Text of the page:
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Thursday, 8 November, 2001, 13:36 GMT
Australia's place in Asia
Iraqi asylum seeker on Australia's Christmas Island
The issue of asylum has caused tension with Indonesia
By regional analyst Larry Jagan

Australia has long had fraught relations with most of its Asian neighbours.

Some countries see Australia as having a bullying attitude, and there are fears that in the run up to Saturday's election, Australia's position in the Asia-Pacific region is being damaged.

Three Australian professors - Ross Garnaut, Peter Drysdale and Stuart Harris - have publicly accused Prime Minister John Howard of weakening Australia's standing in the region.

"The awful reality in November 2001 is that we are less effective in advancing the interests in Asia of Australia and its allies than for a generation," they said.

'Different visions'

Relations between Australia and Malaysia have been tense for several decades.


We had different visions of the future of Asia and our place in it

Former Australian Prime Minister Paul Keating
Malaysian Prime Minister Mahathir Mohamad has made his position clear - Australia is not part of Asia and he has opposed its participation in the region.

This is something that former Australian Labor Prime Minister Paul Keating conceded in his autobiography. "We had different visions of the future of Asia and our place in it," he said.

There also been friction with Indonesian over the past two years, largely because of the leading role Australia played during the United Nations peace-keeping presence in East Timor. Jakarta resented what it saw as the arrogant and superior attitude of the troops deployed there.

But both Indonesian and Australian diplomats say things have calmed down, despite the apparent acrimony over the issue of asylum seekers using Indonesia as a spring-board to get to Australia.

"The press have exaggerated the conflict," said an Australian diplomat who did not wish to be identified. "Both countries agree that illegal immigration needs to be discouraged and stopped.

"A process in now in place where this will be resolved."

Investment partners

Mr Howard says his critics put too much importance on Australia's relationship with Indonesia. He says relations with other Asian governments are also important and are in good shape.

Australian Prime Minister John Howard laughs with his son
John Howard: Taking a tough line on asylum
Australia has relatively strong bilateral relations with Cambodia, China and Vietnam, partly because of their role in assisting these countries to break their international isolation.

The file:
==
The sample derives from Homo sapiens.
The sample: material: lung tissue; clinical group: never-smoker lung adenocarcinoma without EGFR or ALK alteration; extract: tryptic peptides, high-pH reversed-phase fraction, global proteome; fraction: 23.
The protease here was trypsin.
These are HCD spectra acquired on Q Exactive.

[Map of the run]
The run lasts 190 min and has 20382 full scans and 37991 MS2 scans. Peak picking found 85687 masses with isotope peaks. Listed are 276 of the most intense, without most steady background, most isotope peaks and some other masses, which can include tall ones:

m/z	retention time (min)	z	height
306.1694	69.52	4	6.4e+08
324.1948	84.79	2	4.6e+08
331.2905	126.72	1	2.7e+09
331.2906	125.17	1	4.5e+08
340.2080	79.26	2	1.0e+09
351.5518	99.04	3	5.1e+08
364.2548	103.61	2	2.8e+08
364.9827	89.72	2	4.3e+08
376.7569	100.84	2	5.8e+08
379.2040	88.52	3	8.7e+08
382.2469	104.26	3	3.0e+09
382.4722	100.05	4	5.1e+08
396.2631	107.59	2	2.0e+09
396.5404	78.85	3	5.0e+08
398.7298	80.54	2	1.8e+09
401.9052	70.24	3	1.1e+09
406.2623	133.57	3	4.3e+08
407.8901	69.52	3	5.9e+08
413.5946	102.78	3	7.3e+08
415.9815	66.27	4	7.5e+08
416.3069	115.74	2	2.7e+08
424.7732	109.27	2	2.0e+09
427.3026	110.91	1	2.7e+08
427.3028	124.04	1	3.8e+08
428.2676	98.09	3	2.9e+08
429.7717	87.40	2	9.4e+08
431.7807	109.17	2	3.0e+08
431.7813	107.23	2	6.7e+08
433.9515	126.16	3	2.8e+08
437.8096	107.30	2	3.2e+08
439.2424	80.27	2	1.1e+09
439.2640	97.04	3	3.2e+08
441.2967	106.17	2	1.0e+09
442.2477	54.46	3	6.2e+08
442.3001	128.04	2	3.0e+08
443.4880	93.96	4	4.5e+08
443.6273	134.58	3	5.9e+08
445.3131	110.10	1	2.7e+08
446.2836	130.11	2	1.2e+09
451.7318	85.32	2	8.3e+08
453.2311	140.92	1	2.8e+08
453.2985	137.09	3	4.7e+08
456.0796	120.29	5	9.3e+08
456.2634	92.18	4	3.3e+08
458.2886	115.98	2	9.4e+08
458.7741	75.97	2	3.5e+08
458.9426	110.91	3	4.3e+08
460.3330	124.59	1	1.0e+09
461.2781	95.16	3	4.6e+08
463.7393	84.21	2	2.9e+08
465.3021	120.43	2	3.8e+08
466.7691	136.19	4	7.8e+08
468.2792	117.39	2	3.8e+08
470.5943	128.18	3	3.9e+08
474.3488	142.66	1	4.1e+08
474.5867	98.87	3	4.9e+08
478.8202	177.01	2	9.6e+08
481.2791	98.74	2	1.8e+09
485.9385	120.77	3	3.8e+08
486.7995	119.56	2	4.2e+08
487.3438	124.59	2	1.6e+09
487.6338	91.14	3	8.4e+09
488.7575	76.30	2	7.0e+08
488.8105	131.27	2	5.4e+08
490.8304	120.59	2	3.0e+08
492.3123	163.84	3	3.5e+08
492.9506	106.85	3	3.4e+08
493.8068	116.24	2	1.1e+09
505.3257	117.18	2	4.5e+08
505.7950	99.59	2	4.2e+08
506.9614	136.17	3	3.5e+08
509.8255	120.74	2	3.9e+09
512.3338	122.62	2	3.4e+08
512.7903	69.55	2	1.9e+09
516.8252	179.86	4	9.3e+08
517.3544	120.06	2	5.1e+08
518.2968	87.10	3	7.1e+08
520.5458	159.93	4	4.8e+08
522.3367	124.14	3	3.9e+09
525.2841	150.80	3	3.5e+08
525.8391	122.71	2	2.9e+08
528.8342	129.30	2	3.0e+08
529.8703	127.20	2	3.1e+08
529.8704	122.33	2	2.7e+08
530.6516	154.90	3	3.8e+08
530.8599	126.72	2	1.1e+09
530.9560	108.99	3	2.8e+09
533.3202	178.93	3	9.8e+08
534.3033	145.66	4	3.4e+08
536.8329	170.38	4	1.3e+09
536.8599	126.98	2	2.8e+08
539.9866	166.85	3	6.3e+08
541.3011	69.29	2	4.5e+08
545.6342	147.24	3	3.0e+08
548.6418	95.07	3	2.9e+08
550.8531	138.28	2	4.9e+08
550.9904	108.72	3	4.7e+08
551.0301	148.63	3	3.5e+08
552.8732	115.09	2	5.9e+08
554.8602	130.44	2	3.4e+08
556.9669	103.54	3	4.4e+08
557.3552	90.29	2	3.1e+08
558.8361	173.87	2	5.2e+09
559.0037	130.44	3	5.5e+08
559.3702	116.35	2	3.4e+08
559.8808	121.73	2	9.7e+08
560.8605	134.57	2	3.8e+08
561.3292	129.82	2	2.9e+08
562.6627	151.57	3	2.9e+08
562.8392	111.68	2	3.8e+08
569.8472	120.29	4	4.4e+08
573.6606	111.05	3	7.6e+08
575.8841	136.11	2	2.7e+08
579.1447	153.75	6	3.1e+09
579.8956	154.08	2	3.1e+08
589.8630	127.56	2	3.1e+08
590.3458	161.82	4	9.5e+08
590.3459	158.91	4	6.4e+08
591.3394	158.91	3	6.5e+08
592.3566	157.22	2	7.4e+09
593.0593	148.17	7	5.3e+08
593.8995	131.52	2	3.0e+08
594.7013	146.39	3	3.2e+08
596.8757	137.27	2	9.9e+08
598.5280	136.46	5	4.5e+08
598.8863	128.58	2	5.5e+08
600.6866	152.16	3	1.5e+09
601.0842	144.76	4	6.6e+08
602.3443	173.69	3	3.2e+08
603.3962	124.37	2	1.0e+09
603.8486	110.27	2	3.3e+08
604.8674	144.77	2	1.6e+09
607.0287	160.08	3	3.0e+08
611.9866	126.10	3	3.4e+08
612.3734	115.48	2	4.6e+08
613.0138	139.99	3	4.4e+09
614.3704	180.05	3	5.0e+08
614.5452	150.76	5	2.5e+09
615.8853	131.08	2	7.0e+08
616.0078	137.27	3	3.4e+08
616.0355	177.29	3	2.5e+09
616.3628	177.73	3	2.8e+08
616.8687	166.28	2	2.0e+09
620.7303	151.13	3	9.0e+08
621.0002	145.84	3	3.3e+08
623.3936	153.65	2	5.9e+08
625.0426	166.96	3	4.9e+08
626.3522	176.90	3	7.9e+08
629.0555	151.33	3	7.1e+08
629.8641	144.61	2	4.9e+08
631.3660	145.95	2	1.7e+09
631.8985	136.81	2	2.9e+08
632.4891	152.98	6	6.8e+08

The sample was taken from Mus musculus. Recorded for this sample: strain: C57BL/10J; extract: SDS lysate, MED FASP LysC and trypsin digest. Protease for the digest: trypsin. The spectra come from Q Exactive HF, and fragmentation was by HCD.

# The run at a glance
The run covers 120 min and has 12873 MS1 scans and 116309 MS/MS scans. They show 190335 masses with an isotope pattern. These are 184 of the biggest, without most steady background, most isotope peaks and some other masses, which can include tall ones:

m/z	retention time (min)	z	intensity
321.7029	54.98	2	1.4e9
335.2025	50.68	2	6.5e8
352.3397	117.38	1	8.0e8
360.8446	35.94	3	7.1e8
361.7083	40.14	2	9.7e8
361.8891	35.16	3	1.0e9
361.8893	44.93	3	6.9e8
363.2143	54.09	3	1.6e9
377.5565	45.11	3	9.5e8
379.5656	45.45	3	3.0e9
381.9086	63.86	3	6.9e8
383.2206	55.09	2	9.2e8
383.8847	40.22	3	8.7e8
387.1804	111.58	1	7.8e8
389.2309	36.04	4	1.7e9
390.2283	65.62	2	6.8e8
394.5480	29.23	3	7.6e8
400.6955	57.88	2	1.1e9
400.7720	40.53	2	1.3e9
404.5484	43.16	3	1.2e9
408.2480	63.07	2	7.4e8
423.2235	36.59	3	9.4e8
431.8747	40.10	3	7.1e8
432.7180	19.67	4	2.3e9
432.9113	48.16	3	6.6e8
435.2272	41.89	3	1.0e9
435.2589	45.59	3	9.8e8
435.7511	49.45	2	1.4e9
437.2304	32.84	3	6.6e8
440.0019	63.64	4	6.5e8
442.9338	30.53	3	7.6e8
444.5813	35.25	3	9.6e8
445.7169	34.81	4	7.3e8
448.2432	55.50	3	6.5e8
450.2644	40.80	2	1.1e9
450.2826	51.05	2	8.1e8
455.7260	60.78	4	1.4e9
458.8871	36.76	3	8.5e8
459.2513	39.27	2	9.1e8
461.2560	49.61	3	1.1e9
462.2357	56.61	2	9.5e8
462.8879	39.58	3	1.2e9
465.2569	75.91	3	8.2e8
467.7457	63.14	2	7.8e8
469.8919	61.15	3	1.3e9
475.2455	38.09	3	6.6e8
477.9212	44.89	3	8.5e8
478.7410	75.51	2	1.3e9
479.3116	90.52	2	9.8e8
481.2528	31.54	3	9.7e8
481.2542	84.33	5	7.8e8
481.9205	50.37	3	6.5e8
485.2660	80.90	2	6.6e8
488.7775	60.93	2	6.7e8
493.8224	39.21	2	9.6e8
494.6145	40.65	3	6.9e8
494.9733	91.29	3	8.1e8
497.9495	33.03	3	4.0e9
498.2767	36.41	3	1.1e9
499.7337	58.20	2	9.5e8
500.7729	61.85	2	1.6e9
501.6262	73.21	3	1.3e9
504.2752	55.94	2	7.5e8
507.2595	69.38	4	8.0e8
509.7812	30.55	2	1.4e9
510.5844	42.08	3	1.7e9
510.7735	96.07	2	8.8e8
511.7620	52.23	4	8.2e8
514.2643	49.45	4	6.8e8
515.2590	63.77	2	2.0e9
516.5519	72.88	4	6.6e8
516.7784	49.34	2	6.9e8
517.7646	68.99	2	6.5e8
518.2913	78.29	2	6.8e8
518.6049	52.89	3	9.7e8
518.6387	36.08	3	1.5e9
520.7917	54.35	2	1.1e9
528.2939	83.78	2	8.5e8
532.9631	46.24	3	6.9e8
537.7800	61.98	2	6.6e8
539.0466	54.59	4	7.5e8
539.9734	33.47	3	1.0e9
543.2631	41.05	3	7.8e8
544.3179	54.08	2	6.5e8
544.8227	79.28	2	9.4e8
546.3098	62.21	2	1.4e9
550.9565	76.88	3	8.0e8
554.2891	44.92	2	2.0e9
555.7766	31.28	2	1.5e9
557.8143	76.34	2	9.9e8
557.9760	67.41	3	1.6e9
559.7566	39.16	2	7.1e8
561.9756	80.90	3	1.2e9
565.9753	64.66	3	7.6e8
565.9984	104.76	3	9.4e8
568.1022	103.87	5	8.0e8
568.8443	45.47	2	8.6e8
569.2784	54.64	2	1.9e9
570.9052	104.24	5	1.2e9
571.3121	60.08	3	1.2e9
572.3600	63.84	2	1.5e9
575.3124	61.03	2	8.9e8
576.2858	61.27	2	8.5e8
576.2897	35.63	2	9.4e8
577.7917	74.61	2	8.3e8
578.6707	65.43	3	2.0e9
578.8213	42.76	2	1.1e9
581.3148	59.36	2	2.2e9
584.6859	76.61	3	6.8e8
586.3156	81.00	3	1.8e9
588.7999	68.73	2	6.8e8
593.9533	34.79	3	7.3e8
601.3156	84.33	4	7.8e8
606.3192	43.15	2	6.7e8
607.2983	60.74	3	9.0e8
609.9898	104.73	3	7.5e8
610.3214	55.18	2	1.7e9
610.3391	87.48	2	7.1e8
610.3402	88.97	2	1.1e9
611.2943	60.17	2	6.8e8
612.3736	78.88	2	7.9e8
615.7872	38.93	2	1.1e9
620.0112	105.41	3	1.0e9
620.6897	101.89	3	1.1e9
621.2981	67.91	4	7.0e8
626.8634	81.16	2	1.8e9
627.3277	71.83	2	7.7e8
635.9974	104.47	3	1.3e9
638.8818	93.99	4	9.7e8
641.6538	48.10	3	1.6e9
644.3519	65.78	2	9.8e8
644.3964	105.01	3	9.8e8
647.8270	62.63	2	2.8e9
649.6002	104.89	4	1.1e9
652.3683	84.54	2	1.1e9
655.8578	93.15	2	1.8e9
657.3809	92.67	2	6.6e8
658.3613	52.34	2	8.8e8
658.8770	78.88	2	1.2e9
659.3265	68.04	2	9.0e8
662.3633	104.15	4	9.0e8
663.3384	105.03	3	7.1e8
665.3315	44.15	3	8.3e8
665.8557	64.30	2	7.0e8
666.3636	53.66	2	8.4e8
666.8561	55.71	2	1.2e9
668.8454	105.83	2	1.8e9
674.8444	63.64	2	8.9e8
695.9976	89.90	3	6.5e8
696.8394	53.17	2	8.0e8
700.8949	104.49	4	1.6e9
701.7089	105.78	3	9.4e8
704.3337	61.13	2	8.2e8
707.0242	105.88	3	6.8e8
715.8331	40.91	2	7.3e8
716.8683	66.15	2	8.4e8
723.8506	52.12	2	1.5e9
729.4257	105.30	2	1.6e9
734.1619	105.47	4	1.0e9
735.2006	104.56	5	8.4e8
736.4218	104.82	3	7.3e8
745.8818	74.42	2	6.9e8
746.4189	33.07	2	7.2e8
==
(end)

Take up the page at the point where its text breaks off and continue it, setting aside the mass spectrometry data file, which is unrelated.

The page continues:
Japan, South Korea and Taiwan have developed strong economic ties with Australia. There is substantial Japanese investment in Australia, especially in the mining industry, and Japan is Australia single most important trading partner.

Over the past two decades Australian businesses have invested heavily in South East Asia. More than half of Australia's exports go to East Asia, while 40% of their imports come from Asia as a whole.

Long term strategy

Singapore has perhaps the warmest relations of all the South East Asian countries with Canberra. It has military exchanges with Australia and the two countries are negotiating a free-trade agreement.

"Australia is not part of Asia, it's a Pacific neighbour," said an Australian diplomat. "We do want to strengthen our engagement with the region.

"It's a long-term strategy and it is in our long-term interests to do so."

But this will not be easy. Already Canberra's offer to extend the Australasian free-trade zone, with New Zealand, to include South East Asian nations is running into problems. It has been agreed in principle but is unlikely to be happen in the near future.

Arrogant image

One senior strategic analyst in Singapore said Asia sees Australia as being too closely identified with the United States.

"During the Asian financial crisis four years ago, Australia did contribute to bail-out packages for Indonesia, Thailand and South Korea, but continually insisted that Asian cronyism caused the crisis and that this in effect be written into the financial package," he said.

It is this image of arrogance and insensitivity that hampers Australia's efforts to forge stronger links with Asia.

"Asians cannot accept Australians brash approach, and find them very insensitive," said one Singaporean foreign ministry official who didn't want to be identified. "They are just not team-players.

"Until Australia learns to be more diplomatic and accept the Asian way of diplomacy they will remain on the outside of the region."

 WATCH/LISTEN
 ON THIS STORY
Ross Garnaut, professor of economics
says Australia's flawed foreign policy has weakened its standing in the Asia-Pacific region
See also:

07 Nov 01 | Asia-Pacific
Howard attacks asylum critics
30 Oct 01 | Asia-Pacific
Australia rescues sinking refugees
26 Oct 01 | Asia-Pacific
Two officers arrested over boat disaster
20 Oct 01 | Asia-Pacific
Australia intercepts asylum boat
21 Sep 01 | Asia-Pacific
Howard's refugee gamble paying off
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